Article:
This post chronicles my adventures last year as I began to build an open source software development company, “zAgile”:http://www.zagile.com/aboutus.html — “una compañía que busca transformarse en una plataforma para el desarrollo de software en el mundo!” (It means, “a company that aspires to be the platform for software development [to] the world.”) Like a lot of startup founders, my path to launching zAgile wasn’t always the most obvious, or the most direct. Along the way it took me on a sabbatical of sorts to Chile, which turned out to be critically important to me and zAgile. I’ve learned a lot on this sojourn so far, and some of my experiences and take-aways might be helpful to you. So, here is the story about how I came to incubate zAgile, *”Blow by (far-flung) Blow.”*
*It all began late September 2006* during a consulting assignment at “newScale”:http://www.newscale.com/. Following this engagement, I had committed myself to spending the winter in Montpellier to learn French — I had made that clear to everyone, but as it turns out, perhaps not to myself. I had been incubating a concept for some time for a venture that I wanted to start (soon to be called zAgile) but *things had stalled* over the summer. *I was struggling to define the vision further* — experiencing a mental block of sorts or a creative vacuum. So, *I decided to take a break,* engage with newScale, go to Montpellier, learn French, do whatever until the block cleared and I could regain the momentum and get back on track — to fulfill my dream — el sueño de Sanjiva.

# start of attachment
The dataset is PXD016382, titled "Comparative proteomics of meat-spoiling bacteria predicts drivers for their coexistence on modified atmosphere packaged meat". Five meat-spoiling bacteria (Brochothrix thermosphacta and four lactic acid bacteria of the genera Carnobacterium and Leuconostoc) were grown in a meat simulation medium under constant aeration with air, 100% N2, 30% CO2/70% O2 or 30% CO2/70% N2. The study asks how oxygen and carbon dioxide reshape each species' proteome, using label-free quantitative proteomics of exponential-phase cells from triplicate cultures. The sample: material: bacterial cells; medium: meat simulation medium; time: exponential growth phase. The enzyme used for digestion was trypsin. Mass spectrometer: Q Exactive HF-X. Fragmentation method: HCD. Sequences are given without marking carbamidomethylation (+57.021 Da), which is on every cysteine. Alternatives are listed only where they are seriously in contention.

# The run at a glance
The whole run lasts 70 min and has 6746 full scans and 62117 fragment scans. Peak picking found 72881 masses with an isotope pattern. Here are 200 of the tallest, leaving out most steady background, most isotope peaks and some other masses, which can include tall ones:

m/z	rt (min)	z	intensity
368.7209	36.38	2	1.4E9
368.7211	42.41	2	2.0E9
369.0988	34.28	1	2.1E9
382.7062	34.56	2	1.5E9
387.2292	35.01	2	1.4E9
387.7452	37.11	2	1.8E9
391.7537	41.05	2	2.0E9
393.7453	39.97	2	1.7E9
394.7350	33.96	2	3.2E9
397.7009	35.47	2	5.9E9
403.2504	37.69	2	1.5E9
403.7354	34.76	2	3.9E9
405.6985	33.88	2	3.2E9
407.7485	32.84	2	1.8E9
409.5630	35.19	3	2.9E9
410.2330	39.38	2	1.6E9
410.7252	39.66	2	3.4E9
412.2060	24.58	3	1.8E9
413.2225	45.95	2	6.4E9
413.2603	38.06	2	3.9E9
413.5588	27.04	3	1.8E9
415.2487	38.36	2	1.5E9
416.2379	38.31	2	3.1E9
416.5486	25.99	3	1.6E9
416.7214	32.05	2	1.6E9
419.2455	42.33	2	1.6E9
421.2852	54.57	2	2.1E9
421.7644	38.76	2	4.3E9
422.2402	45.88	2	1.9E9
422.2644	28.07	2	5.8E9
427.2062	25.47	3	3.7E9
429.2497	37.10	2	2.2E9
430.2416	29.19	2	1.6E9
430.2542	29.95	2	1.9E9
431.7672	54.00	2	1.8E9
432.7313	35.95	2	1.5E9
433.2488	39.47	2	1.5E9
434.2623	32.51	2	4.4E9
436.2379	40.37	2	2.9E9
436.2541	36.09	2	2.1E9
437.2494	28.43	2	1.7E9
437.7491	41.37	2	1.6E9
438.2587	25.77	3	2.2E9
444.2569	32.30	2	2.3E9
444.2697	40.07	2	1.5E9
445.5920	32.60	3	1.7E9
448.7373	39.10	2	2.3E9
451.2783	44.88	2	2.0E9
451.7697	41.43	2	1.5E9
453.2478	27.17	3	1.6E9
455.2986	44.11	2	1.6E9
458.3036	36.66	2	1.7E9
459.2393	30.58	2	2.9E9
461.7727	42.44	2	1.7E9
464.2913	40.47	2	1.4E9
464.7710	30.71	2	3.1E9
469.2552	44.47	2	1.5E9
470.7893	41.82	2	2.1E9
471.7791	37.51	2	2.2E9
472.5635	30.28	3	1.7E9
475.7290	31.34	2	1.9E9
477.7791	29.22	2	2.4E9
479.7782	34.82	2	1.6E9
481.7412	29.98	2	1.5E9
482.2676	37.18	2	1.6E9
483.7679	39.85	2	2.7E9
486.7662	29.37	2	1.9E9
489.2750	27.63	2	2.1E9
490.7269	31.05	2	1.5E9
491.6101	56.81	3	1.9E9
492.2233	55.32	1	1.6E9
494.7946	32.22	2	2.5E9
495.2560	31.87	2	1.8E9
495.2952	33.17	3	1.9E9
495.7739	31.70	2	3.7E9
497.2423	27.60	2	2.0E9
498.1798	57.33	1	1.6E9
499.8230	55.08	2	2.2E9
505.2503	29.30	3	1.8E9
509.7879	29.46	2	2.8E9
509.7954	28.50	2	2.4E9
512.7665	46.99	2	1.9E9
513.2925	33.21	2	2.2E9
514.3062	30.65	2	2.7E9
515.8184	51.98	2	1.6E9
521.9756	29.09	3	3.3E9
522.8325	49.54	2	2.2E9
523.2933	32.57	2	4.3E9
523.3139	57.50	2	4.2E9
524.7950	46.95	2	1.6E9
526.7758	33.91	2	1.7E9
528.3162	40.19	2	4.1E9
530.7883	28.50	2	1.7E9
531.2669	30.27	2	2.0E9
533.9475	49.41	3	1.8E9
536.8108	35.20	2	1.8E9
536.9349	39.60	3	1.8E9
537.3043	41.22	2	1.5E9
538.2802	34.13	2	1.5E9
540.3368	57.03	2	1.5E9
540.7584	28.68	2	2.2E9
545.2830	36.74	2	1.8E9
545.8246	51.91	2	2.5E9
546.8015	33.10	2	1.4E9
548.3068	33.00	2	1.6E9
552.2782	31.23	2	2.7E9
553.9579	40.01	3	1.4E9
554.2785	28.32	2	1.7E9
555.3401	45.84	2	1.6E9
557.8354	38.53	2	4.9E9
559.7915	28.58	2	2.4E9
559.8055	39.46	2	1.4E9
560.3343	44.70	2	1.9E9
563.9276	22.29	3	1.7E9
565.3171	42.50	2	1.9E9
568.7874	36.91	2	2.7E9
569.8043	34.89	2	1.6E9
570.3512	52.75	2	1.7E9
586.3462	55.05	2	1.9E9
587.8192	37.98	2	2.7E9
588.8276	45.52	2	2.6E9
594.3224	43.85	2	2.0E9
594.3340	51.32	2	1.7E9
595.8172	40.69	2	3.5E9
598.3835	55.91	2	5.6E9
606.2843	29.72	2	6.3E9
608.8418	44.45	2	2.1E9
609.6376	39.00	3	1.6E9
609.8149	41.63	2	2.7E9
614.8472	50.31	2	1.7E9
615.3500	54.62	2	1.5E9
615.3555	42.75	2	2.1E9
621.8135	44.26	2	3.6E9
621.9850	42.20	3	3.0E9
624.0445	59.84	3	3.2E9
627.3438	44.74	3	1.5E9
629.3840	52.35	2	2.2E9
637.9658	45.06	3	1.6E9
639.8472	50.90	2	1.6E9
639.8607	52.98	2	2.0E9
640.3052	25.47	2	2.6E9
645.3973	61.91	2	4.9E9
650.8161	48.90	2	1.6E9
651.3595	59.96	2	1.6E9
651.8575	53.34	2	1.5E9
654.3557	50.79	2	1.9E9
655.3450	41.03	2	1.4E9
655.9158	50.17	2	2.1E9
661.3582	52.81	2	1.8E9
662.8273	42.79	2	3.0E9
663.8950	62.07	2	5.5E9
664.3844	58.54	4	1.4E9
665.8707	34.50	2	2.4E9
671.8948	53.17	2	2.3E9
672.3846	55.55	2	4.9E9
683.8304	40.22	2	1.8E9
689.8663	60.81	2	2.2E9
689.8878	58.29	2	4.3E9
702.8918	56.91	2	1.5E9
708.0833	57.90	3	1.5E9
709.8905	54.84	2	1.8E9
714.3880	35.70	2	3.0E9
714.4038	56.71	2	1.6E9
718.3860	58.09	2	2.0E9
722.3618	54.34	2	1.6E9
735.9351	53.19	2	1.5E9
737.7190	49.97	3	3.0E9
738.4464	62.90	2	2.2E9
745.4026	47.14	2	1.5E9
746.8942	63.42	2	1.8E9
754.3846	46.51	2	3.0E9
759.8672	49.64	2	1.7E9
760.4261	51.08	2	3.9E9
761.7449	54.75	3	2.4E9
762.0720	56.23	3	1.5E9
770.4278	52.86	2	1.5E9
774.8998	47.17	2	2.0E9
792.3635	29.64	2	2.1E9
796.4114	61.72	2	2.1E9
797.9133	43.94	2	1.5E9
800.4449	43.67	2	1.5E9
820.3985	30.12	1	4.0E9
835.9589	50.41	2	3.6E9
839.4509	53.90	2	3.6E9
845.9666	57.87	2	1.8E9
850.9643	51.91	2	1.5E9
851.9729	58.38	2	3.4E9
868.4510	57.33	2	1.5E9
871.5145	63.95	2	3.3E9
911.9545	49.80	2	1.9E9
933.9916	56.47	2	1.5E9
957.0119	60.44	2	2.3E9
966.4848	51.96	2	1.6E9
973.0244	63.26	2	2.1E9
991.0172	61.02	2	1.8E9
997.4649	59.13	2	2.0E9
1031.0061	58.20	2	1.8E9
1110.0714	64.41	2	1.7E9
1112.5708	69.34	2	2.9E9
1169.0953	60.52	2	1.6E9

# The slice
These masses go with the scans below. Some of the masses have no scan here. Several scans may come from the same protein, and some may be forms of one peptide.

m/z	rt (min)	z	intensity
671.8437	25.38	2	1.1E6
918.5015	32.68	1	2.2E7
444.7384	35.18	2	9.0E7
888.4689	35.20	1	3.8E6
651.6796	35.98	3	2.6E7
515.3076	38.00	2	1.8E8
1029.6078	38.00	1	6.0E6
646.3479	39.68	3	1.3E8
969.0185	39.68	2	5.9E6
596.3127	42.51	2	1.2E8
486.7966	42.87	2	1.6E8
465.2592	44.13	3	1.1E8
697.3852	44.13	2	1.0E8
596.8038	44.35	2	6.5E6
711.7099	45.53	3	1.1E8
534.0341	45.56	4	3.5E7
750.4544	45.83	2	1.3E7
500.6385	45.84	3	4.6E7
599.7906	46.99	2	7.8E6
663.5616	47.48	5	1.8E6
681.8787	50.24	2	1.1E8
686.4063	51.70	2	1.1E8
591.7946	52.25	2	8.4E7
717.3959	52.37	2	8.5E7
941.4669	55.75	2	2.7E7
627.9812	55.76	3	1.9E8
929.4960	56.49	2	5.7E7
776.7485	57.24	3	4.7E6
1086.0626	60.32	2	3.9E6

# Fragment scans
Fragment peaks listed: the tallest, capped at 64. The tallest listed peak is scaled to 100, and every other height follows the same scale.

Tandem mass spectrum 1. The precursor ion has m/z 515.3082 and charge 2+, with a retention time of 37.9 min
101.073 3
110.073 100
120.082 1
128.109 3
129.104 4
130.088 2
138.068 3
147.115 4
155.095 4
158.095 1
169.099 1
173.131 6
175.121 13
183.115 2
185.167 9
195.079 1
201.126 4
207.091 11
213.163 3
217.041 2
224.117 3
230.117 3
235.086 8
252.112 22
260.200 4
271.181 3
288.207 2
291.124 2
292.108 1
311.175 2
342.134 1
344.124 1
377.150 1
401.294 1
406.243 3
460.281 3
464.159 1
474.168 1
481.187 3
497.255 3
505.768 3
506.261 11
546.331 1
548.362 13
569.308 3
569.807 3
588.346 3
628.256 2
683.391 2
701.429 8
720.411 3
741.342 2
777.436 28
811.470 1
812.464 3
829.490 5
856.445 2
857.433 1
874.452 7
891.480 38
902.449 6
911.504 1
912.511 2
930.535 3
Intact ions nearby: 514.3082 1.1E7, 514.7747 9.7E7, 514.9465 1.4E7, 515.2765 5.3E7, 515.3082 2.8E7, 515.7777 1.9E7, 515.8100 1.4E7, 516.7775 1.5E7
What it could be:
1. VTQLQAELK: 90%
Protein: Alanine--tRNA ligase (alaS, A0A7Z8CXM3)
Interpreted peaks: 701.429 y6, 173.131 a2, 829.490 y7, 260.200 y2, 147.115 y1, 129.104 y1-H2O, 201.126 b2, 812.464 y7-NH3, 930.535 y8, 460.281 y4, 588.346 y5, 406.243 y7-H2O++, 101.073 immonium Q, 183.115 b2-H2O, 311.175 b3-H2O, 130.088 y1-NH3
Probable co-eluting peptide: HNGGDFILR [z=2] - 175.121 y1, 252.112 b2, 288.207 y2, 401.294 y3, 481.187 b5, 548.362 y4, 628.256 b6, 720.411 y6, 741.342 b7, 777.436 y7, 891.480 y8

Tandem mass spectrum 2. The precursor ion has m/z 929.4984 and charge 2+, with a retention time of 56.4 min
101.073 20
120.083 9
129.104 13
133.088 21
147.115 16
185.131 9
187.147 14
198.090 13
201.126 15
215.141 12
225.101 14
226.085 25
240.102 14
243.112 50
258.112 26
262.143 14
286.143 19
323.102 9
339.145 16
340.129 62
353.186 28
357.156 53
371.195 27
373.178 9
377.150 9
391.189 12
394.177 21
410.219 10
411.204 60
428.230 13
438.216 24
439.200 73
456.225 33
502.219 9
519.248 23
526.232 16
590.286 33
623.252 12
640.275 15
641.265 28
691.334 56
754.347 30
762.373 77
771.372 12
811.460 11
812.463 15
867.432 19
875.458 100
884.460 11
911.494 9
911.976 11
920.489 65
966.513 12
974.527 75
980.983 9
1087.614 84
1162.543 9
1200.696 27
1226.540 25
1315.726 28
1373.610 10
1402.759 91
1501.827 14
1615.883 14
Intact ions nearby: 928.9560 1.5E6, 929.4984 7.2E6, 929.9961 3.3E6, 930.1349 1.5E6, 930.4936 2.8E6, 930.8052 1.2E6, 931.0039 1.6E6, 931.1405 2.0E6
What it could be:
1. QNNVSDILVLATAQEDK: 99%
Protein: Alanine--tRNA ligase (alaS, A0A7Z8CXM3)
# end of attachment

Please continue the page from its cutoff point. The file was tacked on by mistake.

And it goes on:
*During one of our lunchtime chats,* “Rodrigo Flores”:http://www.newscale.com/company/leadership.html#flores (the founder of newScale) told me of a visit of a few Chilean business leaders to the Bay Area in late September to explore opportunities for innovation and economic growth in various industries (high-tech, wine, …) and he thought that I may enjoy meeting with them. This Chilean team was coming to visit the valley’s top brass–executives from the likes of “Oracle”:http://www.oracle.com/index.html, “Sun”:http://www.sun.com/, “Cisco”:http://www.cisco.com/ and “Autodesk”:http://usa.autodesk.com/adsk/servlet/home?siteID=123112&id=129446. Obviously, I felt quite flattered and excited about the possibility. I had come to respect Rodrigo as a peer and a friend and the thought of meeting some ‘fun’ people (and wine lovers) from a world that was still quite unknown to me seemed exciting.
*September 24, 2006:* The meeting took place at the Holiday Inn at Fisherman’s Wharf in San Francisco, early in the morning. Expecting to meet a few Chileans (as Rodrigo had modestly expressed), I was quickly overwhelmed when I entered a small conference room that seemed to be completely filled with people. There were 38 of them to be precise. Leaders from political, business, academic and commercial sector — members of “Fundación Chile”:http://www.fundacionchile.cl/portal/page?_pageid=113,54327&_dad=portal&_schema=PORTAL — headed by Senator Fernando Flores.